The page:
It’s not surprising that the first act of Italy’s new coalition, composed of the hyper-nationalist, anti-immigrant Lega party (headed by Salvini) and the populist, economy-focused Five Star Movement (headed by the 32-year old Luigi Di Maio), should center on the migrant issue.
Fixing Italy’s sluggish economy requires much more complex maneuvering, due to the country’s limited ability to act alone and possible negative reaction on international markets, than unilaterally declaring Italy’s ports closed.
And the Lega especially made migration its key plank in last spring’s national elections.
Spain has decided take in 600-plus migrants stranded at sea aboard the rescue ship Aquarius after Italy and the island country of Malta turned them away. That simply transferred the unresolved issue of vast flows of migrants into Europe that started more than four years ago, beginning from ports in Turkey then through Libya on the way to Italy and now, momentarily, Spain.
Italy’s hardline stand followed an influx of about 600,000 migrants over the past few years, during which efforts by the European Union to disperse the arrives elsewhere in the continent came to almost nothing.
To be clear: Italy’s policy is not an outlier.
Poland and Hungary refused EU demands for countries to host a quota of arrivals and are backed by other Eastern European countries.
A new Austrian government is speeding up deportations, taking cash from arrivals and banning headscarves on girls in school.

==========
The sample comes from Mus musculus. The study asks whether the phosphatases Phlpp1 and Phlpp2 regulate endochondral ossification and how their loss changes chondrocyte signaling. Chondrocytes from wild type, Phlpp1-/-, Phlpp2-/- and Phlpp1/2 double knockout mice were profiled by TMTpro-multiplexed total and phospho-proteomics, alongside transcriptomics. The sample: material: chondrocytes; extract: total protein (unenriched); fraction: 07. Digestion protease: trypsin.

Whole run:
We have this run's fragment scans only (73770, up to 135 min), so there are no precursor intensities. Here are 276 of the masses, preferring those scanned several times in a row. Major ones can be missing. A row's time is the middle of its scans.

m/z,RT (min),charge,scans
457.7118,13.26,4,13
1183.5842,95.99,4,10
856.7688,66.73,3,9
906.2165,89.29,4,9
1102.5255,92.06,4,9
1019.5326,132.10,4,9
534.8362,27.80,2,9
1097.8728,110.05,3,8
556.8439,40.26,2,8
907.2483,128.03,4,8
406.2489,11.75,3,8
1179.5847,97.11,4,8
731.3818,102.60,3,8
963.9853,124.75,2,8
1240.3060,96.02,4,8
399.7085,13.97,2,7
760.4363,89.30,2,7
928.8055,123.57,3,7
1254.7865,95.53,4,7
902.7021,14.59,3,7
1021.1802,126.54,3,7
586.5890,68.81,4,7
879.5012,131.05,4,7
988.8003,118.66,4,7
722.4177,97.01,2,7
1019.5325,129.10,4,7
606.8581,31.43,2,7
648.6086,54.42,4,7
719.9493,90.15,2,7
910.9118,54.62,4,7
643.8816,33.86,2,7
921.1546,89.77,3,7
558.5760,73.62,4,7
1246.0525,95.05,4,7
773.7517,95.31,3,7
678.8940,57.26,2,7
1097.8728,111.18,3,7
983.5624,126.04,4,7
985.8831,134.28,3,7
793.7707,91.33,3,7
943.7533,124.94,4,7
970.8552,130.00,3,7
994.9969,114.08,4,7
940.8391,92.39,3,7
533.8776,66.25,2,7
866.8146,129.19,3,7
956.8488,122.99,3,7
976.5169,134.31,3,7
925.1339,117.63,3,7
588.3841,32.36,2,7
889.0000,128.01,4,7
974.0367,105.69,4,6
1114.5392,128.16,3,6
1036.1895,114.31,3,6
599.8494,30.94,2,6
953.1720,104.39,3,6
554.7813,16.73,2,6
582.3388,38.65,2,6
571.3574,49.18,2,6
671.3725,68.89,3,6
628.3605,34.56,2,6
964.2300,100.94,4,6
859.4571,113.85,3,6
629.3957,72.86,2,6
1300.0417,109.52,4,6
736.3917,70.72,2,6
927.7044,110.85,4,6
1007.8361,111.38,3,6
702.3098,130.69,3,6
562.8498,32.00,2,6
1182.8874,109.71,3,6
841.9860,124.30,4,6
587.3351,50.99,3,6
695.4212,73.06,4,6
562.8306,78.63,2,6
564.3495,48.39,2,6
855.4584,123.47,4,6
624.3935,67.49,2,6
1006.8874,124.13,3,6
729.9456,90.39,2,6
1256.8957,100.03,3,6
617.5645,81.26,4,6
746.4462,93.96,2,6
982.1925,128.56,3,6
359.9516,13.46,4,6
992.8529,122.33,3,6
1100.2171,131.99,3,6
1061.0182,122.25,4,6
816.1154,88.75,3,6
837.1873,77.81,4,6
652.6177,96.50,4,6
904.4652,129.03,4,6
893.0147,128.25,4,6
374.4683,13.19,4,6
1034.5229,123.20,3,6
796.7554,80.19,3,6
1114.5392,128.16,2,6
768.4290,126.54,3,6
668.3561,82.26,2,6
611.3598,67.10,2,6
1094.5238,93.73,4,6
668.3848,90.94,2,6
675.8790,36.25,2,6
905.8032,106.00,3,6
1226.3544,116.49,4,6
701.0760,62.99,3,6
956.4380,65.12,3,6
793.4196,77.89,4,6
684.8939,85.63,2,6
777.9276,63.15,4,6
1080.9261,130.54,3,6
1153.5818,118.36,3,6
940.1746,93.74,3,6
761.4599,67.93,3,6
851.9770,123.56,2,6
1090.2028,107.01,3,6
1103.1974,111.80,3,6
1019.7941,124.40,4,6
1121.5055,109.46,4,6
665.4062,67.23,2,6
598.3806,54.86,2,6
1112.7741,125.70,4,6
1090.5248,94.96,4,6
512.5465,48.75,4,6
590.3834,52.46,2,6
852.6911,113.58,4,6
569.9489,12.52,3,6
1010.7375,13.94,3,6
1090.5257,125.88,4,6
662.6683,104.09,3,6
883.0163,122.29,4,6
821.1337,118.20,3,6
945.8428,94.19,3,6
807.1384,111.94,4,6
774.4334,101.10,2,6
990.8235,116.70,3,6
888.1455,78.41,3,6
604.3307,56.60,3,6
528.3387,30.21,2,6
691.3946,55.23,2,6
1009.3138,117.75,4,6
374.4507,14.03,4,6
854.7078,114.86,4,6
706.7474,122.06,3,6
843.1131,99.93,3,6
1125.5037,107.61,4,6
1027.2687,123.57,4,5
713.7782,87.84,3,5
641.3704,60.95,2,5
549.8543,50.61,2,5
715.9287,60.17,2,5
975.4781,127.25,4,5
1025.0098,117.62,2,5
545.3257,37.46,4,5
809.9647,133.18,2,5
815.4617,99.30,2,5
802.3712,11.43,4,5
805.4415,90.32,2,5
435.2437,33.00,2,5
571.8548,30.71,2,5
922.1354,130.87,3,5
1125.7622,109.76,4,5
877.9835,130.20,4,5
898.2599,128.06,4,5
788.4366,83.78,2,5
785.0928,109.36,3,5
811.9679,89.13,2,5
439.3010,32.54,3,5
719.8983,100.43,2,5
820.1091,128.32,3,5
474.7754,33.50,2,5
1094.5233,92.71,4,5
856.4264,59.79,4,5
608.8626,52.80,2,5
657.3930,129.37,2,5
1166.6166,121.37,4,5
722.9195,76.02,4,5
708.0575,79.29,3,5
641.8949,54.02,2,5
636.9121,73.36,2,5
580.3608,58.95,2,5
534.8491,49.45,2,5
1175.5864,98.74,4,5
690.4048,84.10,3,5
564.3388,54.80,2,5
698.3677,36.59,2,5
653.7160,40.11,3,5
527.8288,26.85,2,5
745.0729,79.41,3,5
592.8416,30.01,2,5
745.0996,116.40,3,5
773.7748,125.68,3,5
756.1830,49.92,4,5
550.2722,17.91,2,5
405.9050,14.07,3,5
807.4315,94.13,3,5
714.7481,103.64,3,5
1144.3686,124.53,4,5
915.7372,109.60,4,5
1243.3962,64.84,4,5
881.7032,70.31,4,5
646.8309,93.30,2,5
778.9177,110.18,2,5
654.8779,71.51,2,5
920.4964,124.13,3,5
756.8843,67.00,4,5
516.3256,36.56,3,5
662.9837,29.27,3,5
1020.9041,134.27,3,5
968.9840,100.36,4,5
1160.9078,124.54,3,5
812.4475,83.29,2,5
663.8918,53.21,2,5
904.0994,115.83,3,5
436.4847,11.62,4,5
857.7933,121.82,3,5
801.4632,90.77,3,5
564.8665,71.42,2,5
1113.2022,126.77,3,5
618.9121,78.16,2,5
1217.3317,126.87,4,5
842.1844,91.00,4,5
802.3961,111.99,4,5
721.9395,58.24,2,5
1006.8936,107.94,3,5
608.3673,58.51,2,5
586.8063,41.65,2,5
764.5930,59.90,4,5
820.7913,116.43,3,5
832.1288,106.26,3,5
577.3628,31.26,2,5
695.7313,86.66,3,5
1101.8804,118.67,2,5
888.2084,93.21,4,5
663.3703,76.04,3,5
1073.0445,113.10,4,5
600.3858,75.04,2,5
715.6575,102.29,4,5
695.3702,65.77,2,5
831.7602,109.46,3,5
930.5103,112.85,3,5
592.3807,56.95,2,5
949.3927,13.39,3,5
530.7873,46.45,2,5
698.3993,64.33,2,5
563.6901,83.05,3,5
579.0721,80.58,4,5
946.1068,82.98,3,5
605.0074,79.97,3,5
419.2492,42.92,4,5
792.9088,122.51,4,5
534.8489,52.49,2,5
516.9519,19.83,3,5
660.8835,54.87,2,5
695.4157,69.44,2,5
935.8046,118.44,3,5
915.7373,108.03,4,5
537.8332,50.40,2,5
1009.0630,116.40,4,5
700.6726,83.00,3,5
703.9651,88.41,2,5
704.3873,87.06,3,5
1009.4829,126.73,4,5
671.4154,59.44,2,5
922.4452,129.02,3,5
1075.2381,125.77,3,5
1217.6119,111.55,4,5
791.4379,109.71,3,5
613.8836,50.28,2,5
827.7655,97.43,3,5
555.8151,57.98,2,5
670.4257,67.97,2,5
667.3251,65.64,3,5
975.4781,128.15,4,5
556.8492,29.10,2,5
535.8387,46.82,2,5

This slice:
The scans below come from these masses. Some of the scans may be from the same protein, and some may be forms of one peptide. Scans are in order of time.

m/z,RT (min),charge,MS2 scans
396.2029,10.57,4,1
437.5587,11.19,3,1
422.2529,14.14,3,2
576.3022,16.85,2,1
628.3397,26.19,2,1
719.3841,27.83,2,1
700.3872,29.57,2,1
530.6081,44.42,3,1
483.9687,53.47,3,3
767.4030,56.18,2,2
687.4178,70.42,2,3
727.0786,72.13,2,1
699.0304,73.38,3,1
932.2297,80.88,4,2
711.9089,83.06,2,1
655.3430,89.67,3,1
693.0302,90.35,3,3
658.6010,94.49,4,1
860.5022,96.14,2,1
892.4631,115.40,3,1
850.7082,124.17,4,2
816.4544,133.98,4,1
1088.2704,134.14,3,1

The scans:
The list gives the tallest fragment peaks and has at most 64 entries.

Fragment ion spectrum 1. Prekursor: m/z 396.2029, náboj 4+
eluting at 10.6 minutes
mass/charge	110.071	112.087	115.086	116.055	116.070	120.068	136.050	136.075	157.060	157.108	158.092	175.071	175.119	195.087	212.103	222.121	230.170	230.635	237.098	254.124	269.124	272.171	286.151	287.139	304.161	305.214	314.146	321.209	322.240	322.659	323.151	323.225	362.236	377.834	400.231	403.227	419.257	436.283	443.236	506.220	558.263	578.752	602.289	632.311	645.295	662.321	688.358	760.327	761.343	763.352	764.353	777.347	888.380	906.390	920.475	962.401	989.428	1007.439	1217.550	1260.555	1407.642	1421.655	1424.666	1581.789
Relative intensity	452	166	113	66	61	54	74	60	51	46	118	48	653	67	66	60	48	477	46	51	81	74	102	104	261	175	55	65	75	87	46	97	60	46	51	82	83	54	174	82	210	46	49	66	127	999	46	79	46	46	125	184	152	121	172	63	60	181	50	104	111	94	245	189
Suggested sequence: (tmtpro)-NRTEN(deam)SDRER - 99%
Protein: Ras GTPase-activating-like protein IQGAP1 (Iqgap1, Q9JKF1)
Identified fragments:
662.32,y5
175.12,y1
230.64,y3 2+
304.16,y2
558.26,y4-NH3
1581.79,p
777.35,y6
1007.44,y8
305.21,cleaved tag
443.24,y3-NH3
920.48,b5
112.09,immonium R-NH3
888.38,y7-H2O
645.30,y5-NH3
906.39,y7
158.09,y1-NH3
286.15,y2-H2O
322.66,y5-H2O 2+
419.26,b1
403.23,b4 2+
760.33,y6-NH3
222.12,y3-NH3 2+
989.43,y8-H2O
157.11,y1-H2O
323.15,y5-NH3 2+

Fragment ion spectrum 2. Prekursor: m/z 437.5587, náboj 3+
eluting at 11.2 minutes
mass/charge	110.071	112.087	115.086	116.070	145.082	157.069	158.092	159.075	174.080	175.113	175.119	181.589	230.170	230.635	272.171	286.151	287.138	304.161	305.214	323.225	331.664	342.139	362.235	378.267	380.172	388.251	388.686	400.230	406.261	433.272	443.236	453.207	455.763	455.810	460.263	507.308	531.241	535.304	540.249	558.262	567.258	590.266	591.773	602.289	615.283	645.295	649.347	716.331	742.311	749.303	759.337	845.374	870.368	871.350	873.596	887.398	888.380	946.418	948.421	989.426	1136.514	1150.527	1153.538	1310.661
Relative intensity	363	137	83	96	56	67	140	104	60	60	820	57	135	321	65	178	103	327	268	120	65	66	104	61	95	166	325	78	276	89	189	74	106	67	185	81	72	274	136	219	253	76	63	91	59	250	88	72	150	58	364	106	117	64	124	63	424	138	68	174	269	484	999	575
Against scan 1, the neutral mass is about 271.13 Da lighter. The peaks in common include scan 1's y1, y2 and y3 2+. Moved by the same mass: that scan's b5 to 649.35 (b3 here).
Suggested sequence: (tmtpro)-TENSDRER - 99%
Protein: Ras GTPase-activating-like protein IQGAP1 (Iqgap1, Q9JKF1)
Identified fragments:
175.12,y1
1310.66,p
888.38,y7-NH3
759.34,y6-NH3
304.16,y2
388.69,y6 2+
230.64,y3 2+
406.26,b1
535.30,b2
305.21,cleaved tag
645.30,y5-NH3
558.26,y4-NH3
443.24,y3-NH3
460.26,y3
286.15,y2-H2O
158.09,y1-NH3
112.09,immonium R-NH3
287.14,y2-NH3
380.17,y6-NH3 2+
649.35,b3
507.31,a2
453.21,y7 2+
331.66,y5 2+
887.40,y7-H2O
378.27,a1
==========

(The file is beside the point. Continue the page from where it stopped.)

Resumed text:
Britain’s Brexit vote was partly based on anti-immigrant sentiment.
Denmark seizes any assets exceeding $1,450 from asylum-seekers in order to help pay for their stay. Items of “sentimental value,” such as wedding rings, were exempted.
The Netherlands has toughened aid levels for arrivals over the past four years.
The German coalition headed by Chancellor Angela Merkel, opened its borders to a million migrants in 2015, is falling apart over her open-border policy.
Even France, which constantly broadcasts the EU mantra of solidarity, shut its border with Italy to block migrants from flowing into southern France.
Spain has been praised for integrating millions of migrants from South America, but also pushed back against arrivals in the Canary Islands back in 2007. Besides stepping up its own patrols, Spain signed a series of agreements with Senegal, Mauritania, and other transit countries to seal off Western Africa route to the Canaries and routes into Ceuta and Melilla, Spanish cities on the Moroccan coast. Spain invested heavily in African sea patrols and radar systems to detect boats trying to leave for Spain as well as in aid, trade, and employment programs in Africa.
But as a Spanish diplomat told me the other day, Spain could deal with Senegal because Senegal has a government. Libya’s government is under siege from rivals and the country possesses scores of out-of-control militias willing to smuggle migrants out to sea.
The chances for a unified and presumably humane pan-European immigration policy is not in the offing—even Spain is trying to broker its migrant gestures into a European policy. The fact is, most Europeans want to limit migration and Italy’s case follows that opinion. EU unity on this does not exist.
Financial Times describes pressure on Germany after crimes committed by migrants.
Guardian says Italy’s Salvini declared victory.
Politico on Europe’s latest migrant policy failure.